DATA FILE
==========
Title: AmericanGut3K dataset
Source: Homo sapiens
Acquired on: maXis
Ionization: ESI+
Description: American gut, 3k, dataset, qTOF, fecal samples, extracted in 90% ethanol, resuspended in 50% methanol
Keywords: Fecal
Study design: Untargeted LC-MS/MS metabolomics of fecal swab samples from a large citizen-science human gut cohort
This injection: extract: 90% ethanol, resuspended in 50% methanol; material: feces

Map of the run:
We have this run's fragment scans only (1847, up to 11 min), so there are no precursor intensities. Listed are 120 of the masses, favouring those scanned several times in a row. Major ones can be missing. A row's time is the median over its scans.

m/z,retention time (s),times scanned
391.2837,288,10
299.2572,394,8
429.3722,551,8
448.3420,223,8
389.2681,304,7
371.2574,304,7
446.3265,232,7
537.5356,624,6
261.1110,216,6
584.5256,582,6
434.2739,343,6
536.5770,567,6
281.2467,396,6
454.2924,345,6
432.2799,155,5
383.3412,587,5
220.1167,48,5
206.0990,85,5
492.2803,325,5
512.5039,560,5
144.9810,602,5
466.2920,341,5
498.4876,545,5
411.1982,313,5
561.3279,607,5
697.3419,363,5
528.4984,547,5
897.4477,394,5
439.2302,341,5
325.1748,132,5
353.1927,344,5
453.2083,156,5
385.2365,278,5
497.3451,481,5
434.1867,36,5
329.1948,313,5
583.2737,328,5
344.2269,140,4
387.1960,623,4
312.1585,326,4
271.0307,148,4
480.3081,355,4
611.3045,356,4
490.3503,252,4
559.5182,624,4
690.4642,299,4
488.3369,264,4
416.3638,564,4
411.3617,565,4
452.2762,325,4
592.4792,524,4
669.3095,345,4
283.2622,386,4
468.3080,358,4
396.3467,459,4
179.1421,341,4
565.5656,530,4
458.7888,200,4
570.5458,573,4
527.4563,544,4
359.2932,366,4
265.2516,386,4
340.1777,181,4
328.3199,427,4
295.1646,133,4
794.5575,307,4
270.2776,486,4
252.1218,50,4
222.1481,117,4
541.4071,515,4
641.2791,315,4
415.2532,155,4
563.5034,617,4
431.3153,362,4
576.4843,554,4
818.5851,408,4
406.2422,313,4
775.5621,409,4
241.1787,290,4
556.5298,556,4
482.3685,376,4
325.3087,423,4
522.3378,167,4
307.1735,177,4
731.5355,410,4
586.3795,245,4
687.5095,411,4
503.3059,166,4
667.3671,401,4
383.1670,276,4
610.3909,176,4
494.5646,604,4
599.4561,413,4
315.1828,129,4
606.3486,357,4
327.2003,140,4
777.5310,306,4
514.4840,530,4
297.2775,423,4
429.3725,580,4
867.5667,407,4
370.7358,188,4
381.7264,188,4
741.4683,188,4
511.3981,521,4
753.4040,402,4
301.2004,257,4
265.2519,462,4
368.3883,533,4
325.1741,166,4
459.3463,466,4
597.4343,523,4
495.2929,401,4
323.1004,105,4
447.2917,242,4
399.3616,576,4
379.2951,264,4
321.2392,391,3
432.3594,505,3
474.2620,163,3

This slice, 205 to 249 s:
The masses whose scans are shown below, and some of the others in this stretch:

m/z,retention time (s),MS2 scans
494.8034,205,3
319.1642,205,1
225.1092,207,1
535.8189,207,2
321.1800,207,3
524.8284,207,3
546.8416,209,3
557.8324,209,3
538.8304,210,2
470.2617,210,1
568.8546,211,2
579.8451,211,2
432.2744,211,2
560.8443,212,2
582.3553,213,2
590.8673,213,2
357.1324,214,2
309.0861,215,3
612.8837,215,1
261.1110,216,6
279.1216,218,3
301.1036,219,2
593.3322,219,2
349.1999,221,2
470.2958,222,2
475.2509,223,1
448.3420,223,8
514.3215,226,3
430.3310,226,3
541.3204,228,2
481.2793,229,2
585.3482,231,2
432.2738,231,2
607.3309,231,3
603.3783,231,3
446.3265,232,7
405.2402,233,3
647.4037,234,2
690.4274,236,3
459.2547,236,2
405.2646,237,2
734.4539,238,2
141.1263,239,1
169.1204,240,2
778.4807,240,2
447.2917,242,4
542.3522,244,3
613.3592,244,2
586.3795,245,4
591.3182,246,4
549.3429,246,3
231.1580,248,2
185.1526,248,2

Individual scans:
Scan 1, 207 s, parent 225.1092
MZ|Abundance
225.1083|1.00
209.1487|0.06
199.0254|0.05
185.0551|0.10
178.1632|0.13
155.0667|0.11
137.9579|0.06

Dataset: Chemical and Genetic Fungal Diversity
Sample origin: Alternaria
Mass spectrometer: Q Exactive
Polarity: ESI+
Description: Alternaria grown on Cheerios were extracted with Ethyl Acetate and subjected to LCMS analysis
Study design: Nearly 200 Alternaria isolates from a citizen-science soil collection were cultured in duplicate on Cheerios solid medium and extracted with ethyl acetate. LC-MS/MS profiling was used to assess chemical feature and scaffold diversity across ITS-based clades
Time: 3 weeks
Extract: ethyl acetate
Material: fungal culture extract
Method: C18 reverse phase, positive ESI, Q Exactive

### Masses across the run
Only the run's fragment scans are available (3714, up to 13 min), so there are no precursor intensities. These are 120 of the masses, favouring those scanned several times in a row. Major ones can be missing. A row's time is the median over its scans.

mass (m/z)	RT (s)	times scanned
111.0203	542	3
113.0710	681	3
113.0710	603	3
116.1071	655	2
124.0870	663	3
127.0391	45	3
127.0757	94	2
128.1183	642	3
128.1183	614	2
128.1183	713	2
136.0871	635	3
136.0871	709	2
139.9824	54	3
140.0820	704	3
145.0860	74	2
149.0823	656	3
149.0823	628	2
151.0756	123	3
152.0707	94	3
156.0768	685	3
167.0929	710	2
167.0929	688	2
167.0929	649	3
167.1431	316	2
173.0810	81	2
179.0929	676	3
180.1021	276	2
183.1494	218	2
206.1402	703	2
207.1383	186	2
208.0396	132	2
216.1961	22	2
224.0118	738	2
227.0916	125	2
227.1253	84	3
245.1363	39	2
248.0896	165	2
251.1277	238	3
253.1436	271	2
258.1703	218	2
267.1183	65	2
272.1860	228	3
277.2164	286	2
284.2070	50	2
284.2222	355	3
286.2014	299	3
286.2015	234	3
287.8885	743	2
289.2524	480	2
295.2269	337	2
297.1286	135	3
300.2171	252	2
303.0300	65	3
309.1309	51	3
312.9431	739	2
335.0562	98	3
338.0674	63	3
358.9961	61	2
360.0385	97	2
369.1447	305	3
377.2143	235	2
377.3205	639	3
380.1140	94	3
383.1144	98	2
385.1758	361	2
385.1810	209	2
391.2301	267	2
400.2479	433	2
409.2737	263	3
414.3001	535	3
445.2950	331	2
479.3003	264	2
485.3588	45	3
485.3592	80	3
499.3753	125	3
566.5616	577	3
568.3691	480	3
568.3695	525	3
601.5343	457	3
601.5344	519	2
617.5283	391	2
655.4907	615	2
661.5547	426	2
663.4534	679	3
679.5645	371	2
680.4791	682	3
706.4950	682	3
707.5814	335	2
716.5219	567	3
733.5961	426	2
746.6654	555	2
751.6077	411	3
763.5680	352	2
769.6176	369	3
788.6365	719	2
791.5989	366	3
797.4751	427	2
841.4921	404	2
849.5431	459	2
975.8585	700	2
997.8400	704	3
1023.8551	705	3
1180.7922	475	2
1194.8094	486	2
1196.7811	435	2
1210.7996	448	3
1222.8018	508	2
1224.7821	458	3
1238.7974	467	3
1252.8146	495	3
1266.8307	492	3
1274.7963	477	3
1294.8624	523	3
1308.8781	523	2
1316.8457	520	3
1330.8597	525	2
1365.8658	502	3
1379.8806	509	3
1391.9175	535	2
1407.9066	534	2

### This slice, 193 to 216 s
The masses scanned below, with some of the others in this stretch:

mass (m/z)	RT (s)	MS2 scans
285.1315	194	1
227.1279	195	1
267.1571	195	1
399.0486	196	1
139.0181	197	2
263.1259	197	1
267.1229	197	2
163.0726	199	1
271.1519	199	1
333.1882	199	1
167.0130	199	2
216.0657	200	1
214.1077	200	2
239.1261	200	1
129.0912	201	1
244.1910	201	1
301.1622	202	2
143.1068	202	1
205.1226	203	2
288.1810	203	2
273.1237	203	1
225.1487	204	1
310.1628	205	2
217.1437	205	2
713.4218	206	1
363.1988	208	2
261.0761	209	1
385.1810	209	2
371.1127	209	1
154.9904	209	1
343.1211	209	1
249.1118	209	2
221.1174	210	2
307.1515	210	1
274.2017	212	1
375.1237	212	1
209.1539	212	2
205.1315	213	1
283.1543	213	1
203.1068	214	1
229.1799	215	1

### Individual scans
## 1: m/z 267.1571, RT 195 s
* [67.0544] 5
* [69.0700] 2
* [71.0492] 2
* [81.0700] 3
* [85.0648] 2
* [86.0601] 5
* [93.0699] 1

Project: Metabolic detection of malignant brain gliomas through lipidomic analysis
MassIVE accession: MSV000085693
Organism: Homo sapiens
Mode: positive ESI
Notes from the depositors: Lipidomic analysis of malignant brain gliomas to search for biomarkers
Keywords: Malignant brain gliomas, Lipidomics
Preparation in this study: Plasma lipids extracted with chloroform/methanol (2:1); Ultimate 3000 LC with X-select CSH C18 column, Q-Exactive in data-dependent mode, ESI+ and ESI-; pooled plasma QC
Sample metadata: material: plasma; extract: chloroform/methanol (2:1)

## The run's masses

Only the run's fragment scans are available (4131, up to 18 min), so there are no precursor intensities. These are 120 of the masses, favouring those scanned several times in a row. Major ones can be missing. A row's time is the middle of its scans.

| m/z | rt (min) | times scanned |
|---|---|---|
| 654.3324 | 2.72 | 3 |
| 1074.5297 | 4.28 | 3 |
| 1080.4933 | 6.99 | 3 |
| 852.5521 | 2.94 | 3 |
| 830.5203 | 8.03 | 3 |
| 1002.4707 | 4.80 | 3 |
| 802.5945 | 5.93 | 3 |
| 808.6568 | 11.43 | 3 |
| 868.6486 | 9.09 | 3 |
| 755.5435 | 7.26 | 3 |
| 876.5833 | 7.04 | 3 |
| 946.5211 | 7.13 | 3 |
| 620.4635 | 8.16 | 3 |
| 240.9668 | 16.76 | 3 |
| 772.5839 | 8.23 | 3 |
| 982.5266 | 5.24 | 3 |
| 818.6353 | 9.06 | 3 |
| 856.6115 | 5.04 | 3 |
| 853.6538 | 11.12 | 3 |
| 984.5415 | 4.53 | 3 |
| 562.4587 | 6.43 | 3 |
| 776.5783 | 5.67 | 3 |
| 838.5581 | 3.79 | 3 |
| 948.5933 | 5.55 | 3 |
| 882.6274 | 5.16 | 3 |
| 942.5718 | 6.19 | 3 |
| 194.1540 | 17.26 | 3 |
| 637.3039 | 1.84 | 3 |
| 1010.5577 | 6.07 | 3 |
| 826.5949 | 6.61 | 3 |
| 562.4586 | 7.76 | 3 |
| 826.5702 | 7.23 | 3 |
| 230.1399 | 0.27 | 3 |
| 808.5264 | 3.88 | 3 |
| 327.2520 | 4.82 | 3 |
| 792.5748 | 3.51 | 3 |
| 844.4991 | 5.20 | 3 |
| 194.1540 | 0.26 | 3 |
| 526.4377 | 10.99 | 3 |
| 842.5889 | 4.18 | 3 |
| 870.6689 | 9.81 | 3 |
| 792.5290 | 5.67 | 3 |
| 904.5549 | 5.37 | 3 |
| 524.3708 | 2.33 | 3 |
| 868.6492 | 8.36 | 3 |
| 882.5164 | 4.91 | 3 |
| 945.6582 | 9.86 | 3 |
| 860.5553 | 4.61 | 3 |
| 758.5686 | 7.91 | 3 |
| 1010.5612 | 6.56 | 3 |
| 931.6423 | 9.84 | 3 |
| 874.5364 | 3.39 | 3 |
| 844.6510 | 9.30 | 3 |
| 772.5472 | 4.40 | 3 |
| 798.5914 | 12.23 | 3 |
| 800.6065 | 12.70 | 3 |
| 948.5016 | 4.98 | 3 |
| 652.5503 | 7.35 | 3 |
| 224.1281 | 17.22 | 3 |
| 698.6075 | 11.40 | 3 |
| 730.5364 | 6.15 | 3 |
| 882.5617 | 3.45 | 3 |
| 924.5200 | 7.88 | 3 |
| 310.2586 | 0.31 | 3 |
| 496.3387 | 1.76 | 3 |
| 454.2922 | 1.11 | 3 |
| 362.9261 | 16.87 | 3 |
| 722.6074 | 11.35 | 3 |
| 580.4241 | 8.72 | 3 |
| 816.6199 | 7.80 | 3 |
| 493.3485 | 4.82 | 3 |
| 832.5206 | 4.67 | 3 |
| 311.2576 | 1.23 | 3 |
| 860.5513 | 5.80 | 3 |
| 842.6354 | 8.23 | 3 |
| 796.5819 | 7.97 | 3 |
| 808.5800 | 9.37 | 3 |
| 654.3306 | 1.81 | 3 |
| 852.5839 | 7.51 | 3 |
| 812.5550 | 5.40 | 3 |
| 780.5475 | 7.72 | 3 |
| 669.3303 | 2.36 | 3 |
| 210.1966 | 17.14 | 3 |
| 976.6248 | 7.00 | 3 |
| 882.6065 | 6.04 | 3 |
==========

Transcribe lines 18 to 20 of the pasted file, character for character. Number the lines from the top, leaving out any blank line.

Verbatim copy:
446.3265,232,7
537.5356,624,6
261.1110,216,6